radical

radical

synonyms, antonyms, definitions, examples & translations of radical in English

English Online Dictionary. What means radical‎? What does radical mean?

English

Etymology

From French radical, from Late Latin radicalis (of or pertaining to the root, having roots, radical), from Latin radix (root); see radix.

Pronunciation

  • enPR: rădʹĭk-əl, IPA(key): /ˈɹædɪkəl/
  • Homophone: radicle

Adjective

radical (comparative more radical, superlative most radical)

  1. Favoring fundamental change, or change at the root cause of a matter.
  2. (botany, not comparable) Pertaining to a root (of a plant).
  3. Pertaining to the basic or intrinsic nature of something.
    • Burke
      The most determined exertions of that authority, against them, only showed their radical independence.
  4. Thoroughgoing; far-reaching.
    The spread of the cancer required radical surgery, and the entire organ was removed.
  5. (lexicography, not comparable) Of or pertaining to the root of a word.
  6. (phonology, phonetics, not comparable, of a sound) Produced using the root of the tongue.
  7. (chemistry, not comparable) Involving free radicals.
  8. (mathematics) Relating to a radix or mathematical root.
    a radical quantity; a radical sign
  9. (slang, 1980s & 1990s) Excellent; awesome.
    That was a radical jump!

Synonyms

  • (pertaining to the basic or intrinsic nature of something): fundamental
  • (linguistics, in reference to words): primitive

Antonyms

  • (pertaining to the basic or intrinsic nature of something): ignorable, trivial
  • (linguistics, in reference to words): derivative, derived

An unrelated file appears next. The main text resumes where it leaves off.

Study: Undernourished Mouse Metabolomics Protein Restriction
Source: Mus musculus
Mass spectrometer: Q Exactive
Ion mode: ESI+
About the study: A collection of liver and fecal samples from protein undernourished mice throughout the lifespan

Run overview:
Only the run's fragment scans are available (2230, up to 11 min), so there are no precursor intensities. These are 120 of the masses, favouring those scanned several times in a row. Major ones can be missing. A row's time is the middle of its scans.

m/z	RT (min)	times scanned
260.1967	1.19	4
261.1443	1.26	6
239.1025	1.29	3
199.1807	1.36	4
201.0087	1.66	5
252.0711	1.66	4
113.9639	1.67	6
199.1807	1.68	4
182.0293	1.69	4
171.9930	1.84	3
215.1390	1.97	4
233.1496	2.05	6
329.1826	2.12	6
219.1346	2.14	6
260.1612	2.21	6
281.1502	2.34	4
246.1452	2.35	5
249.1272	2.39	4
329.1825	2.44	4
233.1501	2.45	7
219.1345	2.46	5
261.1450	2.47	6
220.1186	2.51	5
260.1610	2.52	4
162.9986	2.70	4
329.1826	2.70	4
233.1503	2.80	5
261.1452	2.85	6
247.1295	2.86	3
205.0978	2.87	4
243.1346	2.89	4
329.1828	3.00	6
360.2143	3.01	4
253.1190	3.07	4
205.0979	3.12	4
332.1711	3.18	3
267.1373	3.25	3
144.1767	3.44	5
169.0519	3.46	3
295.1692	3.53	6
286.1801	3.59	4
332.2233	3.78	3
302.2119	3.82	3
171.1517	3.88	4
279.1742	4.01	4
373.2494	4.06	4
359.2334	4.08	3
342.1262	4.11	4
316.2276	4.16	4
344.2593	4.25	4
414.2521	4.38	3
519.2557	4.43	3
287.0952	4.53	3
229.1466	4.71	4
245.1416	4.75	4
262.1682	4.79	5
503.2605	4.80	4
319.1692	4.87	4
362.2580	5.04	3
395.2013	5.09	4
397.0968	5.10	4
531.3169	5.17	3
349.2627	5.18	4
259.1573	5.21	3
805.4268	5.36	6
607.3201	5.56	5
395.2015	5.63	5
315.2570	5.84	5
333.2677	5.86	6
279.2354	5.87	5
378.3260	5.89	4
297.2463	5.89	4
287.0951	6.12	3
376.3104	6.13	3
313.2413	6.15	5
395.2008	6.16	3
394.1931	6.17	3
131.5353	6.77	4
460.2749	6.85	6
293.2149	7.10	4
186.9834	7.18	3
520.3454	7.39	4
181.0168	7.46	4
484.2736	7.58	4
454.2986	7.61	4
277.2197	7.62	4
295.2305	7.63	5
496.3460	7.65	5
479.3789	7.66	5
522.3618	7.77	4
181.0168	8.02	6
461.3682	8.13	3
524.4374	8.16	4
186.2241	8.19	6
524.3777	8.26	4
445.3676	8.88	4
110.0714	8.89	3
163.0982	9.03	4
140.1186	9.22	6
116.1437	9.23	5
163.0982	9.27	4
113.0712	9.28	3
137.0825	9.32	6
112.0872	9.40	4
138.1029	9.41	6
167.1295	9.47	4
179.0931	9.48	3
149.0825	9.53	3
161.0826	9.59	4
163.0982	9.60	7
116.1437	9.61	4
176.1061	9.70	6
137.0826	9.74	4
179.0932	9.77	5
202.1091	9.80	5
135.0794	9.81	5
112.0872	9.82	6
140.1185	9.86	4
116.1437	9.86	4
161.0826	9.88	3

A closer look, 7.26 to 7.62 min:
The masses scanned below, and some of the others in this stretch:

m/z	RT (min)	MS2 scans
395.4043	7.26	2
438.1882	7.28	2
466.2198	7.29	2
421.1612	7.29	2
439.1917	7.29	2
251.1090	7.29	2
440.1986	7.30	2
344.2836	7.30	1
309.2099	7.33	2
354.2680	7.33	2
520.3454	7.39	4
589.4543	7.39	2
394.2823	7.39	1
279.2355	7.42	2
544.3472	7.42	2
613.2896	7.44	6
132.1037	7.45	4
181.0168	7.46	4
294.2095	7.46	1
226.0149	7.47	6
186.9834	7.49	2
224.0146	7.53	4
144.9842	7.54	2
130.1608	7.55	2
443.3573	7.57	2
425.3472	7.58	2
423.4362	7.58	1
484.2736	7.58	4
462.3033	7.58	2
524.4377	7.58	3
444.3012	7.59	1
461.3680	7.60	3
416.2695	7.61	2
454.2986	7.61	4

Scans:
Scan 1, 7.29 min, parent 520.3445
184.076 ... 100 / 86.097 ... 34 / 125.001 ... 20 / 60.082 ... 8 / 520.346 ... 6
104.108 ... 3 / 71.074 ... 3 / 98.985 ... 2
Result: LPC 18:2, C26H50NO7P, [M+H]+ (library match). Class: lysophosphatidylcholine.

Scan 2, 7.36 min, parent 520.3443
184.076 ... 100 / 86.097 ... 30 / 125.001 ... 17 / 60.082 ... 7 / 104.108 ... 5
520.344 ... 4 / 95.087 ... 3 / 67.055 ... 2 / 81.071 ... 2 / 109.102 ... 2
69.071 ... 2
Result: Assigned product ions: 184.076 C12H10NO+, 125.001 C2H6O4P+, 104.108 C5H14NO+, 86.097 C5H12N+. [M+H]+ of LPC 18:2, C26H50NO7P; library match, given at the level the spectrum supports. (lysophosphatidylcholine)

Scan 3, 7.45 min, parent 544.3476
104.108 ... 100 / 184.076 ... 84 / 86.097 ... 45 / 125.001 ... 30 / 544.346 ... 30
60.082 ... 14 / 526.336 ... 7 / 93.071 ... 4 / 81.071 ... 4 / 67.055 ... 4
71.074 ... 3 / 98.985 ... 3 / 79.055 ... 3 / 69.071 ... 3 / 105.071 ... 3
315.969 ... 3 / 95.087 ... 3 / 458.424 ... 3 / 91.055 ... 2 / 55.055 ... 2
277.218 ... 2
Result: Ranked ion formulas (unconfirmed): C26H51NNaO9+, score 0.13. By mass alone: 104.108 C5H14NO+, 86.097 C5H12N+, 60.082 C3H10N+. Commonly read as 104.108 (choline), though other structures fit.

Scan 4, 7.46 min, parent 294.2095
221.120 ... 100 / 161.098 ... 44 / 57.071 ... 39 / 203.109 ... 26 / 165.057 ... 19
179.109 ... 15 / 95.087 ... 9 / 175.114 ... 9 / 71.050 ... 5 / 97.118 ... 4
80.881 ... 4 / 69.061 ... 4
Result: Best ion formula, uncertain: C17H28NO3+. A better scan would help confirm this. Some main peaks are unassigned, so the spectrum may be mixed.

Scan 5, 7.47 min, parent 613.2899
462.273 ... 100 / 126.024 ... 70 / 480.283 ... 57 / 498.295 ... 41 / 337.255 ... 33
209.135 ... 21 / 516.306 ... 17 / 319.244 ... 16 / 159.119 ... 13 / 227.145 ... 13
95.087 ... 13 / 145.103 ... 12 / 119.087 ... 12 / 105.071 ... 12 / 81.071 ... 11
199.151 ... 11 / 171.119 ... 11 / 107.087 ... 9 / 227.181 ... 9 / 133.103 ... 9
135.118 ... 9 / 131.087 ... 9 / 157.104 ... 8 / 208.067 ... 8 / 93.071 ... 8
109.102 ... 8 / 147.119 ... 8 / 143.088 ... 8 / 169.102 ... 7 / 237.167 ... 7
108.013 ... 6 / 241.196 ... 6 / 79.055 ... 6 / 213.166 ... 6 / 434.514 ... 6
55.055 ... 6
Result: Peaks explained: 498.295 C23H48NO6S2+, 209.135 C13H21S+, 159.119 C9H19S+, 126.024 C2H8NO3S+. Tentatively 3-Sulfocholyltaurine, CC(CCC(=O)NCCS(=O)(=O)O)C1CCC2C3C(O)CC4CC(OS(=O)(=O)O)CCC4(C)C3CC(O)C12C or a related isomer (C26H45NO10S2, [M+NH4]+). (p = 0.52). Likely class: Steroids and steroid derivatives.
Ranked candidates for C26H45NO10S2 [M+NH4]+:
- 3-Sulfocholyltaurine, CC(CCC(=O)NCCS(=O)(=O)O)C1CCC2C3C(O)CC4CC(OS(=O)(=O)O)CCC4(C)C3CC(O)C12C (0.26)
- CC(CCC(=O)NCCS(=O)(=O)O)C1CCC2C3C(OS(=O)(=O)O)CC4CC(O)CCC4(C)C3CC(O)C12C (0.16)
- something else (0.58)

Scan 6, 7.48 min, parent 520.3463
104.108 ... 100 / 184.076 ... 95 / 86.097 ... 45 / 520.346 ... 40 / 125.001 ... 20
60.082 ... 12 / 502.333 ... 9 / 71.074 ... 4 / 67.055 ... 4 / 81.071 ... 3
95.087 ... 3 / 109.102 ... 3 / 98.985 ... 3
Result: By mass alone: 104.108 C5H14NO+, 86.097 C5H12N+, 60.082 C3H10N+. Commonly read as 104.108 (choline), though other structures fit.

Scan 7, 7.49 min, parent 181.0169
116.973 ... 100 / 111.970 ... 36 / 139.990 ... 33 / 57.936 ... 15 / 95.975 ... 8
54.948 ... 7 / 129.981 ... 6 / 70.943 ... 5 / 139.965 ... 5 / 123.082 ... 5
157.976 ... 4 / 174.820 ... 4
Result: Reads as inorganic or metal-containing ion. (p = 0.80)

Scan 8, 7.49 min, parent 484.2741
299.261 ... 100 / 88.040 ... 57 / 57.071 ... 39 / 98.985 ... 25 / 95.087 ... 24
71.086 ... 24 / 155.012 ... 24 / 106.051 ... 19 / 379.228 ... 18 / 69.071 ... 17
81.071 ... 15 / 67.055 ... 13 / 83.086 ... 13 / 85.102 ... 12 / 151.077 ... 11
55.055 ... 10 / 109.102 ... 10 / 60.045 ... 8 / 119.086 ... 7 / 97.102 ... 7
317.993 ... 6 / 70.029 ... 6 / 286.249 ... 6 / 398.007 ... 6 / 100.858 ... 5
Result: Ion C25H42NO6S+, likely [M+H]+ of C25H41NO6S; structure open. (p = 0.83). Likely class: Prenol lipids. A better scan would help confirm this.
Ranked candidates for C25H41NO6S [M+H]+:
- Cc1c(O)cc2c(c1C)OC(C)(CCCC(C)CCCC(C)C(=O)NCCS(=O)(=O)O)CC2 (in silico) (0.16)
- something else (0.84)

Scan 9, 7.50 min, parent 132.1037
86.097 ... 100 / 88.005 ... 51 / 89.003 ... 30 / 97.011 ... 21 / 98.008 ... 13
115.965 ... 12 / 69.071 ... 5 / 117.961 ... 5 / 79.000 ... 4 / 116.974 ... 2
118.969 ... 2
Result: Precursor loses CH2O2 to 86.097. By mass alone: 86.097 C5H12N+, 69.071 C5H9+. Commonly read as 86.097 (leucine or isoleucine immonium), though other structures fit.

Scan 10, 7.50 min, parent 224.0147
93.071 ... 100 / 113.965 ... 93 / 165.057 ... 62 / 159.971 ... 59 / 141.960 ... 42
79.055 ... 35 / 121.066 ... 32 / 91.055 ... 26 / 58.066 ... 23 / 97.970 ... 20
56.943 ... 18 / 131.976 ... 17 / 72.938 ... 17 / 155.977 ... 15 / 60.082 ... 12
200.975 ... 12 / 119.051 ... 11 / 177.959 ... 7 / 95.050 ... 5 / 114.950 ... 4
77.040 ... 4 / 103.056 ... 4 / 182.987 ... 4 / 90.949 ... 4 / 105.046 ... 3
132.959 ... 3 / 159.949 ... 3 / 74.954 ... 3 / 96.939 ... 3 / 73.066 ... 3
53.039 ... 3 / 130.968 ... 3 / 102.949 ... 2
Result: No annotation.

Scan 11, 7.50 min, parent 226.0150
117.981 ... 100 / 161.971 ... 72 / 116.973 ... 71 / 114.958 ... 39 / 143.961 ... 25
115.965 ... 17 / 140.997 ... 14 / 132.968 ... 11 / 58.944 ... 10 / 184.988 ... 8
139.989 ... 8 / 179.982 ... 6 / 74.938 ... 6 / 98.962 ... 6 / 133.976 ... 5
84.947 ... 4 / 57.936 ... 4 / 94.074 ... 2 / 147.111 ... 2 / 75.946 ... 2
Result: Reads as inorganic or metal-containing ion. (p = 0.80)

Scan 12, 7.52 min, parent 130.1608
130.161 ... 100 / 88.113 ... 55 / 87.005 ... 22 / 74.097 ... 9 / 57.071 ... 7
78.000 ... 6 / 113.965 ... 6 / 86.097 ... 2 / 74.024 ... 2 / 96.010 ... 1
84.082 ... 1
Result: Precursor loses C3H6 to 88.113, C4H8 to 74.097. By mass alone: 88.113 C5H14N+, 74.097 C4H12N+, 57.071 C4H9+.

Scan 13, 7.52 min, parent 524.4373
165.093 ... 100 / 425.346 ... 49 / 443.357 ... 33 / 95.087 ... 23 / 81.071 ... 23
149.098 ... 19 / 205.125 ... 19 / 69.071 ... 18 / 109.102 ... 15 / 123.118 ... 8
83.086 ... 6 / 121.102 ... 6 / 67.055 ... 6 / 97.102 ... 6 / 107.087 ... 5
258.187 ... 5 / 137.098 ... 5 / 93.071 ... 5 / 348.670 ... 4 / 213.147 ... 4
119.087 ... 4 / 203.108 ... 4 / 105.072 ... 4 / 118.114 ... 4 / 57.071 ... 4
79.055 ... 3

Coordinate terms

  • (produced with the root of the tongue): labial, coronal, dorsal, laryngeal

Derived terms

  • radicalness
  • radicality
  • radicalize
  • radically
  • radical empiricism
  • radical feminism
  • radical left
  • radical pluralism
  • radical reform
  • radical right
  • radical Islam
  • radical vinegar

Related terms

  • root
  • radix

Translations

Noun

radical (plural radicals)

  1. (historical: 19th-century Britain) A member of the most progressive wing of the Liberal Party; someone favouring social reform (but generally stopping short of socialism).
  2. (historical: early 20th-century France) A member of an influential, centrist political party favouring moderate social reform, a republican constitution, and secular politics.
  3. A person with radical opinions.
  4. (arithmetic) A root (of a number or quantity).
  5. (linguistics) In logographic writing systems such as the Chinese writing system, the portion of a character (if any) that provides an indication of its meaning, as opposed to phonetic.
  6. (linguistics) In Semitic languages, any one of the set of consonants (typically three) that make up a root.
  7. (chemistry) A group of atoms, joined by covalent bonds, that take part in reactions as a single unit.
  8. (organic chemistry) A free radical.
  9. (algebra, commutative algebra, ring theory, of an ideal) Given an ideal I in a commutative ring R, another ideal, denoted Rad(I) or I {displaystyle {sqrt }} , such that an element xR is in Rad(I) if, for some positive integer n, xnI; equivalently, the intersection of all prime ideals containing I.